Citizens and debate

Moving on.

"Television is a medium that is not merely indifferent to ideas but actively hostile to them."
In terms of the nightly news broadcasts that's very true. No one could give decent coverage of an even marginally complex idea in 23 minutes that have to be shared between sports, weather, and a recap of everything significant that's taken place in the country that day. (I don't say, "the world" because broadcast news programs largely ignore events outside our shores.)

Speaking of the pundits, Alterman also quotes R. W. Apple, Jr. (NYTimes) saying that Americans "crave unity above everything." The problems with genuine "full-throated debate" are its "costs: to national unity, to confidence I the electoral process and to respect for leaders in general."

If this is, as Alterman says, "a deeply held belief of the ideological center" then the center has moved far more to the right than I was aware.

In short, I question, I even challenge that perception.

There are those who object to debate but it's my perception that these are a minority. I believe that, in a system where the voices of the people were actually to be heard, most journalists and almost all politicians would be amazed by how passionately most people want to talk, to debate, and to be part of the process. Even the people in favor of the current Administration have opinions and they want to share them. In fact, I've only seen a few far-right wing nuts objecting to debate at all. It's certainly not something you'd hear from a liberal or even someone truly centrist, considering how far from centrist most governments are.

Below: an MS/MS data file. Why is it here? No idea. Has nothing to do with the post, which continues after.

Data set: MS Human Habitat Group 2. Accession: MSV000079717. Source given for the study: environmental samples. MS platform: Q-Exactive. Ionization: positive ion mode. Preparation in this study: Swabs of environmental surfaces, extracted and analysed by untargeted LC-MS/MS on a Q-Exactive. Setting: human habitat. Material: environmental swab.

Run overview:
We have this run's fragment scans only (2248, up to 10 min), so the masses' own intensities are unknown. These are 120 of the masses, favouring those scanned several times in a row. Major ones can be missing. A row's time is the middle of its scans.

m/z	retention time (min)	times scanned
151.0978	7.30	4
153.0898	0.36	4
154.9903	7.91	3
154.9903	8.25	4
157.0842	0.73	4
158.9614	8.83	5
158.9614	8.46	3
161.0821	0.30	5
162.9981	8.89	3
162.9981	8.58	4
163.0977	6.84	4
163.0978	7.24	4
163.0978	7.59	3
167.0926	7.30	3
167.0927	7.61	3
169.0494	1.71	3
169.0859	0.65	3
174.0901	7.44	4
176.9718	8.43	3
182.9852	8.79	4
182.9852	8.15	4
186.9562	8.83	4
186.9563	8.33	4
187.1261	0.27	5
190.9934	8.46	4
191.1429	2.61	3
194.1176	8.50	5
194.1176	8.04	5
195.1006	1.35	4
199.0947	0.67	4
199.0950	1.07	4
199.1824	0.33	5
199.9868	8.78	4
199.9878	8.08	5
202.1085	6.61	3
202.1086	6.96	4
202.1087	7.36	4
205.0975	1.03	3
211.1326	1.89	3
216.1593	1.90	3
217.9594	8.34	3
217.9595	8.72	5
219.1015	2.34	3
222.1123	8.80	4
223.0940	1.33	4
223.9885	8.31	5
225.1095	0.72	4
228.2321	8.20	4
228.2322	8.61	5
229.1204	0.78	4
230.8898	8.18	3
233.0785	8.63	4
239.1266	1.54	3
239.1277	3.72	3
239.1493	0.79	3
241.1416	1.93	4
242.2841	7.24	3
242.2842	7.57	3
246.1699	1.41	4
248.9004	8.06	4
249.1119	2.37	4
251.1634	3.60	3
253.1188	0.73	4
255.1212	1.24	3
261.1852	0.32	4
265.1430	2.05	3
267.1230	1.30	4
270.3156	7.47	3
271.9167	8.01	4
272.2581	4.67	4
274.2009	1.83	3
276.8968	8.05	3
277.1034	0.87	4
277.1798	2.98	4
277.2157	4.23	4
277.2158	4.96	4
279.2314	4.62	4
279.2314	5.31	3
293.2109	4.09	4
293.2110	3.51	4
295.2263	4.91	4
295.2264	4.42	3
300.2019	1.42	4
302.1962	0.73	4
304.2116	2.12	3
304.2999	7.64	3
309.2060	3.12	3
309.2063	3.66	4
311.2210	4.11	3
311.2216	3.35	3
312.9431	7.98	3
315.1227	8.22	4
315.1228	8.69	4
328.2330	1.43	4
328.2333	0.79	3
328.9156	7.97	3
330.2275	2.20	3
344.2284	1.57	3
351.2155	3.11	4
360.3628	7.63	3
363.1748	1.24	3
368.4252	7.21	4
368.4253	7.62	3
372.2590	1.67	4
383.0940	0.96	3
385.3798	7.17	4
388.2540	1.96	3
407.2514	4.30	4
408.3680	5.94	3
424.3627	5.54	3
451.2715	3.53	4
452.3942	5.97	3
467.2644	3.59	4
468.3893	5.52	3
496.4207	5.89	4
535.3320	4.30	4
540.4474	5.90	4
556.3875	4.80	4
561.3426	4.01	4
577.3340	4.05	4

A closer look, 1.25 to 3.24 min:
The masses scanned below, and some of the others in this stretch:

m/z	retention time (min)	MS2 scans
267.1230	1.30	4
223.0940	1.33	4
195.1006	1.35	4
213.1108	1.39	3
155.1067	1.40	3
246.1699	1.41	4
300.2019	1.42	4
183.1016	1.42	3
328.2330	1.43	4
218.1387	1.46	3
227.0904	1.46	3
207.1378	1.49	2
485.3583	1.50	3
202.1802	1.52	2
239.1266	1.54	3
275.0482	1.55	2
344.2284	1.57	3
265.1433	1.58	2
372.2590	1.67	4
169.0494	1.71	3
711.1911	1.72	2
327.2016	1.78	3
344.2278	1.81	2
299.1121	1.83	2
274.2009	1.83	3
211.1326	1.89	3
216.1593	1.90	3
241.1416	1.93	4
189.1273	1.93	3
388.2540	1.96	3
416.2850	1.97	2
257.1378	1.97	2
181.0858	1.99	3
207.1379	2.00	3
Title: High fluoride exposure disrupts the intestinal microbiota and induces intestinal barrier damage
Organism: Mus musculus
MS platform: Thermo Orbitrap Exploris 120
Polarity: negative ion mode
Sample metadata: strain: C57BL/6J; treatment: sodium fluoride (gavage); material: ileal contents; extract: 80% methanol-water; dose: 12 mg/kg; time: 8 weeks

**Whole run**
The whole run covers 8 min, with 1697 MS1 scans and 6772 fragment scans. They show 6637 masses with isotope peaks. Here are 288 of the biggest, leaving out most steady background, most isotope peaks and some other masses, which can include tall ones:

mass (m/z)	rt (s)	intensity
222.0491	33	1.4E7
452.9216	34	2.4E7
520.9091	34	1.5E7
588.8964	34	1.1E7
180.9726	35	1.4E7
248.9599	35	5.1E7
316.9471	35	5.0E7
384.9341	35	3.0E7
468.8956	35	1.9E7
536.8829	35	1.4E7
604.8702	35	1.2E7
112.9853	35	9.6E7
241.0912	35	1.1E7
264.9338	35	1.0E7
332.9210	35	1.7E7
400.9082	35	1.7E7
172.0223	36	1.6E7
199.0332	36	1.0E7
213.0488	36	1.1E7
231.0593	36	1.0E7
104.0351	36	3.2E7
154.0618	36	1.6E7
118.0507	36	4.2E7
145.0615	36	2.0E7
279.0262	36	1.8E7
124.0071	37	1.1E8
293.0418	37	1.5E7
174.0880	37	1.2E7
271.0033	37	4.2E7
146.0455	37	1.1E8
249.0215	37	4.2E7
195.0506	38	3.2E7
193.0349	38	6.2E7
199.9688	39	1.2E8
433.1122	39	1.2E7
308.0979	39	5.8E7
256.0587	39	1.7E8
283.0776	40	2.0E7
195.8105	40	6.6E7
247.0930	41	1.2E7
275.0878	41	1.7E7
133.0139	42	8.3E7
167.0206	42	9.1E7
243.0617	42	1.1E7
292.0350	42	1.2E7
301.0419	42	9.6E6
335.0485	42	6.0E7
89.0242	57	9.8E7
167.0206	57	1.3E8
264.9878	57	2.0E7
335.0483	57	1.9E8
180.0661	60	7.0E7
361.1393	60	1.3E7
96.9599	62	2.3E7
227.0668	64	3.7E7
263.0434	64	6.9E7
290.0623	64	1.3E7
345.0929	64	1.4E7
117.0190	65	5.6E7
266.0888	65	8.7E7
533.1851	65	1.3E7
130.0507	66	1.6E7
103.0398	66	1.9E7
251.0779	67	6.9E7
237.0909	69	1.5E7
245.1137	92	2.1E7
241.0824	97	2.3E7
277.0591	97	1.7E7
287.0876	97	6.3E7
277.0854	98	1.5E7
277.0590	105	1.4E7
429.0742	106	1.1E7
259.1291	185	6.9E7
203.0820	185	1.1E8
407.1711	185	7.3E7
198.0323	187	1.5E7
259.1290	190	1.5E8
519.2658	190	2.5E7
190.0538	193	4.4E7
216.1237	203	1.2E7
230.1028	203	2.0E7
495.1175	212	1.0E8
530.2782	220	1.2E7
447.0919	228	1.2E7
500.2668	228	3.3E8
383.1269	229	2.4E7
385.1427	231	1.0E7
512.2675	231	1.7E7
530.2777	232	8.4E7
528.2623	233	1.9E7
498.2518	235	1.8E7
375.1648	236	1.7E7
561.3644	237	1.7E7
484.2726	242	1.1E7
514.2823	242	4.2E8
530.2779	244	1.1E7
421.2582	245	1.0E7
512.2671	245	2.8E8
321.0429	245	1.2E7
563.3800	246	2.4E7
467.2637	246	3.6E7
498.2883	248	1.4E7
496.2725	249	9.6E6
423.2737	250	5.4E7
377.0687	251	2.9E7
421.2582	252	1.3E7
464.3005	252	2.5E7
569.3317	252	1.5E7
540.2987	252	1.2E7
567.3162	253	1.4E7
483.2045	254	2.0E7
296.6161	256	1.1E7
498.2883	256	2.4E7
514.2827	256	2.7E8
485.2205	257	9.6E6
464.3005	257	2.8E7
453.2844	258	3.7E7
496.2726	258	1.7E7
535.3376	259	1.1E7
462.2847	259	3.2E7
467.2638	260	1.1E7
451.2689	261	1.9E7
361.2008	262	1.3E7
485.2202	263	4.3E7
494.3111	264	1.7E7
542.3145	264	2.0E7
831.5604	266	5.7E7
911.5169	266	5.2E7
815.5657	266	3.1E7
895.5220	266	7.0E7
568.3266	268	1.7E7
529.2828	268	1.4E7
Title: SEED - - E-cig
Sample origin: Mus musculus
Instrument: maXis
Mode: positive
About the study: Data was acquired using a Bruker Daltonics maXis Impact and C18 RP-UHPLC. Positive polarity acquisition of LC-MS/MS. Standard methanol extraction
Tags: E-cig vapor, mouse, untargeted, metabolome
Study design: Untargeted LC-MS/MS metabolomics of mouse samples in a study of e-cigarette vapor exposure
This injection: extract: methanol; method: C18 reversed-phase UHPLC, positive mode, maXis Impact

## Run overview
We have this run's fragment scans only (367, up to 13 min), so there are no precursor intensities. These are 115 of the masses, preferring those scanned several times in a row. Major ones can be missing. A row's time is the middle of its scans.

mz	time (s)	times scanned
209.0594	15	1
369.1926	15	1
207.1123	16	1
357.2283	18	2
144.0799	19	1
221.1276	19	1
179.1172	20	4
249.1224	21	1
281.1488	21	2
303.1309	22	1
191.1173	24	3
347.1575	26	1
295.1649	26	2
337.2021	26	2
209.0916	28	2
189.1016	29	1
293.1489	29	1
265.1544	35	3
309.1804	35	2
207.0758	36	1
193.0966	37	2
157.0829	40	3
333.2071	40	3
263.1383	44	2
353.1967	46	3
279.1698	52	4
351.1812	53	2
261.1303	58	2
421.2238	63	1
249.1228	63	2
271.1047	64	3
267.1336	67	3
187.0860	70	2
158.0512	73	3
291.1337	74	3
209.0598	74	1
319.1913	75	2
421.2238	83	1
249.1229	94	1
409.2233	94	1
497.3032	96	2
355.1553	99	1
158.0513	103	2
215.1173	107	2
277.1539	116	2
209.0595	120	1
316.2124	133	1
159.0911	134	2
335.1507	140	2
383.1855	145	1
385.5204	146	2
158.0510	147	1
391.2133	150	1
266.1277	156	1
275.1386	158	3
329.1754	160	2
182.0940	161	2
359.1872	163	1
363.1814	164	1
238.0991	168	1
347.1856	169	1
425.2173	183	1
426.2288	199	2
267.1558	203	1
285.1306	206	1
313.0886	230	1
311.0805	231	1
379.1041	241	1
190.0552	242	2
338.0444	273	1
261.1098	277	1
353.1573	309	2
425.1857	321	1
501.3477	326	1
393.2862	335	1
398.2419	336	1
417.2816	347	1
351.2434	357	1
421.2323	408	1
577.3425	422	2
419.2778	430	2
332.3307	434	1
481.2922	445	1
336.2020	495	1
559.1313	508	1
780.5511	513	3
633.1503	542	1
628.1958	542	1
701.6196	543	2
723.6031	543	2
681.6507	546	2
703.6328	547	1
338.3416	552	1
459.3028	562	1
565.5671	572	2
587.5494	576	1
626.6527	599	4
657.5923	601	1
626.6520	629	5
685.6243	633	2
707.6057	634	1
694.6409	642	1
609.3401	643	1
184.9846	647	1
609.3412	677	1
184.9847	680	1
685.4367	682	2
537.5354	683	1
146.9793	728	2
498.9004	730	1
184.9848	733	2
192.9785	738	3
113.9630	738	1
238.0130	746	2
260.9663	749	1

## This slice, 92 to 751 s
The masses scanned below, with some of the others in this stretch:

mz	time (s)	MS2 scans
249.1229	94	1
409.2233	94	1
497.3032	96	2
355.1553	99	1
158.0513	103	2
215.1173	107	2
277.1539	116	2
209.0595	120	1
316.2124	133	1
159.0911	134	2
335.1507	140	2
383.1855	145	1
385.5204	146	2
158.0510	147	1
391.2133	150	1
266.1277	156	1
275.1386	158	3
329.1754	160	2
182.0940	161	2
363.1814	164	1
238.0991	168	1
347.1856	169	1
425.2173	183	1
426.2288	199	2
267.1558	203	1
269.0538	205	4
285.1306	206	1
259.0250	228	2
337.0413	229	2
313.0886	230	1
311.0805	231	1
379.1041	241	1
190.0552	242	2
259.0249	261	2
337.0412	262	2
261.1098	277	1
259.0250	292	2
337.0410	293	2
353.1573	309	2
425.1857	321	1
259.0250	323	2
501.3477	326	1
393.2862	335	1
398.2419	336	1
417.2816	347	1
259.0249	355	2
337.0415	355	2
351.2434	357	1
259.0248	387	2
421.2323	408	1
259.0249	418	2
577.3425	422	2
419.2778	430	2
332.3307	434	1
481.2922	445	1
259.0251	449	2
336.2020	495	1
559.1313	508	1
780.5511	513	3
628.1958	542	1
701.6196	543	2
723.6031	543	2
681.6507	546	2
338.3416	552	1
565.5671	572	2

Again and again I've seen posts or e-mails prefaced, "I'm not really political" or had conversations that started "I'm pretty middle of the road most of the time" and these beginnings are always followed by, "but." These people are "ideological center" but they have opinions and they want to share them. They want to debate.

The vast center that is unwilling to rock the boat is a myth, an illusion created by the complete disgust of most Americans with 99 percent of the current crop of politicians.

The voters care, they just figured out that politicians weren't listening. And, as long as the economy went reasonably well, they were inclined to just ignore the government. (The spectacular growth of the underground or "black market" economy over the last twenty years or so isn't a coincidence. Unhappy with the way 'government' was running things, people started living outside the system.)

How about "social" bias?